A 7-square-metre microflat, cramming in a bed, toilet, shower, sink and a microwave tucked under the pillow, has sold for 80% above its minimum listing price at £90,000.
The microflat, located in a Victorian conversion in Lower Clapton, east London, is believed to be the capital’s smallest-ever property, marking a turn towards tiny homes driven by the UK’s housing crisis of soaring rent and property prices.
The apartment had a minimum price at auction of £50,000, but sold at 80% higher at £90,000. After its listing it was described on social media as a “posh cell”.
It was bought for £103,500 in May 2017. But the owner has already recouped their investment by receiving £800 a month in rent.
The microproperty encapsulates the growing trend of tiny homes, experts told the Guardian this week, as soaring rent and property prices accelerate demand for microflats.
Asking prices for homes joining the market in Britain climbed by a record 2.3% in February, according to the property website Rightmove, and the Office for National Statistics found the average cost of renting for UK tenants rose by 2% in 2021 – the largest annual jump in five years.
The Clapton flat, which has a large window, has recently been renovated. To maximise space, it has a captain’s bed above storage space, cupboards and a microwave. The space between the bed and the wall is about wide enough to spread your arms in, and there’s a foldout table for eating or working on. A toilet and shower are in a separate wet room.
The property’s current tenant lives elsewhere for most of the time and spends just a night or two each week in the flat, for work.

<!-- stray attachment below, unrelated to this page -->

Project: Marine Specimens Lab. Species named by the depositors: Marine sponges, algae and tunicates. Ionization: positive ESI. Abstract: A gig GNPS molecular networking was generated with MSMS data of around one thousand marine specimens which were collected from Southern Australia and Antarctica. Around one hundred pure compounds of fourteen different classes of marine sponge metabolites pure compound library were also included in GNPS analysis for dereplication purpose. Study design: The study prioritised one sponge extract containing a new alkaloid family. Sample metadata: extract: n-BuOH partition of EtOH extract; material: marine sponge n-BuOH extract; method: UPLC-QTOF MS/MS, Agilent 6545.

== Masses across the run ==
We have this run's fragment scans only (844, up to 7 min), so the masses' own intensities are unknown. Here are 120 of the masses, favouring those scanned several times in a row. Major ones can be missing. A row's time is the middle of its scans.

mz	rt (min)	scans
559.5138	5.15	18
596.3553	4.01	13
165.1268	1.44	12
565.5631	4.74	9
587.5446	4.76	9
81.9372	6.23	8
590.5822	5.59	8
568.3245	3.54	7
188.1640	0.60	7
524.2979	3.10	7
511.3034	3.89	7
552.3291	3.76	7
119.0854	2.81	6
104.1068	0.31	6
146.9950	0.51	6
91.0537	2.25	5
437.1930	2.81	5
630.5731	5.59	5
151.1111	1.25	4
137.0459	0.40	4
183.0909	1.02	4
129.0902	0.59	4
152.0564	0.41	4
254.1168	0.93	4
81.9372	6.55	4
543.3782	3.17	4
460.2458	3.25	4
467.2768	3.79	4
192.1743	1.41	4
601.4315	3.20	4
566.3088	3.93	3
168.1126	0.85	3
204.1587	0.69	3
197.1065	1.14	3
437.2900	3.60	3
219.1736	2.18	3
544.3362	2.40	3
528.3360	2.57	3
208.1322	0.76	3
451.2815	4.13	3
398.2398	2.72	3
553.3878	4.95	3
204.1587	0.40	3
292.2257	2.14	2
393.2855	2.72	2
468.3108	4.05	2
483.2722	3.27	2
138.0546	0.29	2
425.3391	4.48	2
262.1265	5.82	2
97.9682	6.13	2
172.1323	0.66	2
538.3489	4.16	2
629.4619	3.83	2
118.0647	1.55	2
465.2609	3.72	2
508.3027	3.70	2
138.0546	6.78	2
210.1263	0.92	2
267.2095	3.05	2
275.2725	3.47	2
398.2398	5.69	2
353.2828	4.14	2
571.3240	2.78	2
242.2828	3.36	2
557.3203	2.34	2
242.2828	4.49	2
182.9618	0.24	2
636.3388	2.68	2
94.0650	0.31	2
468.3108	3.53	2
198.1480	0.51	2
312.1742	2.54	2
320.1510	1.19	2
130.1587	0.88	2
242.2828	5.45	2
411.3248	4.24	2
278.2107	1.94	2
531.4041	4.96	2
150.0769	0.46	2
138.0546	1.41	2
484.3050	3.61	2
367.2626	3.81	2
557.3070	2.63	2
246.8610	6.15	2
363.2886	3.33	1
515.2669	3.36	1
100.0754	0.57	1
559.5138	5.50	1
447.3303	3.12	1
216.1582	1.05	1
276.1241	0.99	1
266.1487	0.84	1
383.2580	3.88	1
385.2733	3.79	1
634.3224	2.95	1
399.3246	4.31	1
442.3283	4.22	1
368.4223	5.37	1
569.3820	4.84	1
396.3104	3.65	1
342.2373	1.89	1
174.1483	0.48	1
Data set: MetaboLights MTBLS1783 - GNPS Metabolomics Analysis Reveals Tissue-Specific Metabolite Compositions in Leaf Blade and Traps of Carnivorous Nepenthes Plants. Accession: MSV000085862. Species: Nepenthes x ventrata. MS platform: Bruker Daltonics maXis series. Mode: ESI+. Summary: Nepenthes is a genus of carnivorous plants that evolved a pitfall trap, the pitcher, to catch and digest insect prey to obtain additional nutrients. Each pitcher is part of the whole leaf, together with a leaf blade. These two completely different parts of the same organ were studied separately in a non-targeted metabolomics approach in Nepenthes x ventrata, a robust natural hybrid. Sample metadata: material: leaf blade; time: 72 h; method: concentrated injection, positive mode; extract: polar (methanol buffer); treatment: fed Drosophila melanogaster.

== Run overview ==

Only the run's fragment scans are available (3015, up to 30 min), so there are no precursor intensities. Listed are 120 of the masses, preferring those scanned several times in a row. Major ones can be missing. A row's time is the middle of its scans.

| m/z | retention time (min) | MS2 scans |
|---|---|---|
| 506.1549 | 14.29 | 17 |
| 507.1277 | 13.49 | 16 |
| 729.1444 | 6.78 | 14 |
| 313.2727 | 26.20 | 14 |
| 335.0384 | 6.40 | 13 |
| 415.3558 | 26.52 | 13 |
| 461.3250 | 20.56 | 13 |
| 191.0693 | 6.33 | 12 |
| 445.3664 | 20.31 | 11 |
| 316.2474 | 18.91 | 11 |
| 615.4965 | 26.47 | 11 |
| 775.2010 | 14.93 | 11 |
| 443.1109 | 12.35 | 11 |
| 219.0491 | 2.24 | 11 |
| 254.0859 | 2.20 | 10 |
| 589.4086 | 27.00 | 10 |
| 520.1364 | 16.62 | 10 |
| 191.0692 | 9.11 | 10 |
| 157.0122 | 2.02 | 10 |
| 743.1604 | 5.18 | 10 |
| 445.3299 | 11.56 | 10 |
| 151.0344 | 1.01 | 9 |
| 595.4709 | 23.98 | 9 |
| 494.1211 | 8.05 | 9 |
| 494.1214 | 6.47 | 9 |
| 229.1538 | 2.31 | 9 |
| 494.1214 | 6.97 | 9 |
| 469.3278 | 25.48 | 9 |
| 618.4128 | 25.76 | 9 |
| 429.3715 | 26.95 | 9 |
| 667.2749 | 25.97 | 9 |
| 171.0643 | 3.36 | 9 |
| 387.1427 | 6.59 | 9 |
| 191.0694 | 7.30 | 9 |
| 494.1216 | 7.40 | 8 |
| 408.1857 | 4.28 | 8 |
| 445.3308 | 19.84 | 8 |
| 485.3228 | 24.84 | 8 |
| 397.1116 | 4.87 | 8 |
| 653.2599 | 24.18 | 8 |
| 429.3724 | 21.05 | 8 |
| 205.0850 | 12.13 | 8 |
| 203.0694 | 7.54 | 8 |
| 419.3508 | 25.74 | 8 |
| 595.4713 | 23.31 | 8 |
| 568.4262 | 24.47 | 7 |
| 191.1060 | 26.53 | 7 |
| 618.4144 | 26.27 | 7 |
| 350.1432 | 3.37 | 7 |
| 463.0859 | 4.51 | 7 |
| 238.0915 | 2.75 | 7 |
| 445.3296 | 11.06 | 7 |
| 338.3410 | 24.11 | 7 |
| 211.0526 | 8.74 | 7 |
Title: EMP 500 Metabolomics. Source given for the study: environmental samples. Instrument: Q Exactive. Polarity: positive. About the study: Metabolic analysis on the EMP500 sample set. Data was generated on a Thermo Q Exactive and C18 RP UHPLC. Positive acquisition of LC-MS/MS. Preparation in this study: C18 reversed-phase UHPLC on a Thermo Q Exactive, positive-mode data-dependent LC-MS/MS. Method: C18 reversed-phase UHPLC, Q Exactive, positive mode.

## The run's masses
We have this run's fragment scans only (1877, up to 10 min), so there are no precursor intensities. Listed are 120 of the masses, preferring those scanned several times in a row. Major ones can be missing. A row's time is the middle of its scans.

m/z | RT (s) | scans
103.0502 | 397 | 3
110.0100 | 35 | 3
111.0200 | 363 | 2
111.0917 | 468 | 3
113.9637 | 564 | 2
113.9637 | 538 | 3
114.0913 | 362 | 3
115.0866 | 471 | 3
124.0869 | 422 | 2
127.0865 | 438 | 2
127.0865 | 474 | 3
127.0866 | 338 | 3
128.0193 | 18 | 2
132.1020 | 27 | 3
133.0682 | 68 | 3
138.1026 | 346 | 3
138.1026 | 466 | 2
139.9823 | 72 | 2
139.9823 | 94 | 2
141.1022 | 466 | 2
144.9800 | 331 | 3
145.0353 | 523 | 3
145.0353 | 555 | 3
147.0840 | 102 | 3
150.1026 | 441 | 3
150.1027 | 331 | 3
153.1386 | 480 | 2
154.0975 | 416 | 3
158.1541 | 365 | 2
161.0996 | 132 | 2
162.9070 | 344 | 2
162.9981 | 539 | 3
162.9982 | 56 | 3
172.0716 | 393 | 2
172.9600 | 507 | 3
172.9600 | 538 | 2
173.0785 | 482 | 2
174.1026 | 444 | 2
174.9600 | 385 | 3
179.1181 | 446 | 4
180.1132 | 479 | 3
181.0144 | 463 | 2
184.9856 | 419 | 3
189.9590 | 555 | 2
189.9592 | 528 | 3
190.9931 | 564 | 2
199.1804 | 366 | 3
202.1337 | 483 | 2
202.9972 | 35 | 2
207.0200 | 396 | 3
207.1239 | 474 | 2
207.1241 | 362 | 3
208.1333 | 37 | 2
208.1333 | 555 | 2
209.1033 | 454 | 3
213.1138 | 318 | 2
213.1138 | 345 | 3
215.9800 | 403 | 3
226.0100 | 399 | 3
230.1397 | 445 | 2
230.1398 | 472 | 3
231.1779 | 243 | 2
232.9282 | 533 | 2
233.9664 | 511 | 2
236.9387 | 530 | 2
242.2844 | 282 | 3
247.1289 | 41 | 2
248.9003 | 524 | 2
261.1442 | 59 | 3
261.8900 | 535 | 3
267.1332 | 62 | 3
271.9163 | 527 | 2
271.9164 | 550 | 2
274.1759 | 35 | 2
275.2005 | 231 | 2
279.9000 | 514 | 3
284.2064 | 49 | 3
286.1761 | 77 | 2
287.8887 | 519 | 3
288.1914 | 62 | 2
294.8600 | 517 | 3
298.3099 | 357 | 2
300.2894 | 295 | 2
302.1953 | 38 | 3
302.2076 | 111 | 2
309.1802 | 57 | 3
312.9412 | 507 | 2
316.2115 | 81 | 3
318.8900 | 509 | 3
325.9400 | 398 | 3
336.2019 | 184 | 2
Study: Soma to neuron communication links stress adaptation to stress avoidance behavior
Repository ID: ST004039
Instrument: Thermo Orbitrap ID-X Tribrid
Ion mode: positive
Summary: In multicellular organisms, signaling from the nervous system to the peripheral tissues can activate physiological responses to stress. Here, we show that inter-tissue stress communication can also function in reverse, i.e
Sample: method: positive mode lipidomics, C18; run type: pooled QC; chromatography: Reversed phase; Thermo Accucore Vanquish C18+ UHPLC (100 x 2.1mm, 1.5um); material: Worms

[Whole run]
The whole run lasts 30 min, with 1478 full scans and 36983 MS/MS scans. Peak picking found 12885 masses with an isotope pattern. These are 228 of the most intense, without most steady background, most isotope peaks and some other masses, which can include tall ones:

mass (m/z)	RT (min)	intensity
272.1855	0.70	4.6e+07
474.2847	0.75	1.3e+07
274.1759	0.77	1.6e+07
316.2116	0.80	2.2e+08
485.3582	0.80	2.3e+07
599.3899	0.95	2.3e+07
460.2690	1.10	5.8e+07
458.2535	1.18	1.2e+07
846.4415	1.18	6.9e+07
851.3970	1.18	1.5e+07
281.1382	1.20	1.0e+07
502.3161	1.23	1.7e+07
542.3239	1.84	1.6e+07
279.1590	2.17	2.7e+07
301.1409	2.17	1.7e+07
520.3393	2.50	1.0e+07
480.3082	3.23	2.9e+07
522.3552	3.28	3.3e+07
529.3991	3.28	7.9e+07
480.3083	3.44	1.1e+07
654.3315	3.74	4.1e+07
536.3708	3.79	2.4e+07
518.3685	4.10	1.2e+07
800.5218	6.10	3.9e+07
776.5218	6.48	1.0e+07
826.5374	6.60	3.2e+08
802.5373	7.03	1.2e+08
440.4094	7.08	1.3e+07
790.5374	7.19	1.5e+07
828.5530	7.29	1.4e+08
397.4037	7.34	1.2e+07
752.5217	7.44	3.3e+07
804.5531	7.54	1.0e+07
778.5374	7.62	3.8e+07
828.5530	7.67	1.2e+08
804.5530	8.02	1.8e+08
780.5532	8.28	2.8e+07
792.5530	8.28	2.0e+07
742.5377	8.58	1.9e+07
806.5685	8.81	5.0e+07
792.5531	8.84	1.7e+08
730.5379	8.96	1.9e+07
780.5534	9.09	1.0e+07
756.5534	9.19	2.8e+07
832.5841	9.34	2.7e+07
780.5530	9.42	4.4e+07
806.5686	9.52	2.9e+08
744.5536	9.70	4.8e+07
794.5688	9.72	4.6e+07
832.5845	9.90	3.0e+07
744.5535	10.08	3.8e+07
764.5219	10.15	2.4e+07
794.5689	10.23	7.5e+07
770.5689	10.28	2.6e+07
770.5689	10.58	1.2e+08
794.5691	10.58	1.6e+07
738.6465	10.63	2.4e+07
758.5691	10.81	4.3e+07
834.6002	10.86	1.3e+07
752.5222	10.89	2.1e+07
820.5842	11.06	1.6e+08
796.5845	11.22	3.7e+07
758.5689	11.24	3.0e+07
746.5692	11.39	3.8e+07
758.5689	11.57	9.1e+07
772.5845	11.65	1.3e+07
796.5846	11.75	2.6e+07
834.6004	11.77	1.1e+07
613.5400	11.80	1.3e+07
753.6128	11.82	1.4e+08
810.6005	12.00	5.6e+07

The TV presenter Kirstie Allsopp recently caused anger by suggesting young people could afford to buy homes if they spent less on the gym, easyJet flights, coffee and Netflix. Critics replied that, when Allsopp bought her first flat, the average home cost £50,000 and measured 73.4 sq m – 10 times bigger than the Clapton flat.
Stuart Collar-Brown, the director of My Auction, which is selling the flat, said that although it was the cheapest flat with a long leasehold on the market within a 10-mile radius, he expected it would be bought by an investor rather than a first-time buyer, as high street banks will not lend on properties below 30 sq m.
With rental income estimated at about £10,000, investors were likely to be able to recoup the £50,000 outlay within five years, Collar-Brown said.
Suitable tenants would not spend much time at home and would be those who were tired of house-sharing but unable to afford more space, or who lived elsewhere and needed a crash pad for work, he added. For instance, doctors or nurses working in nearby Homerton hospital, or workers in the City, given the area’s good transport links to Liverpool Street.
As one user posted on Twitter: “Forget swinging a cat here”.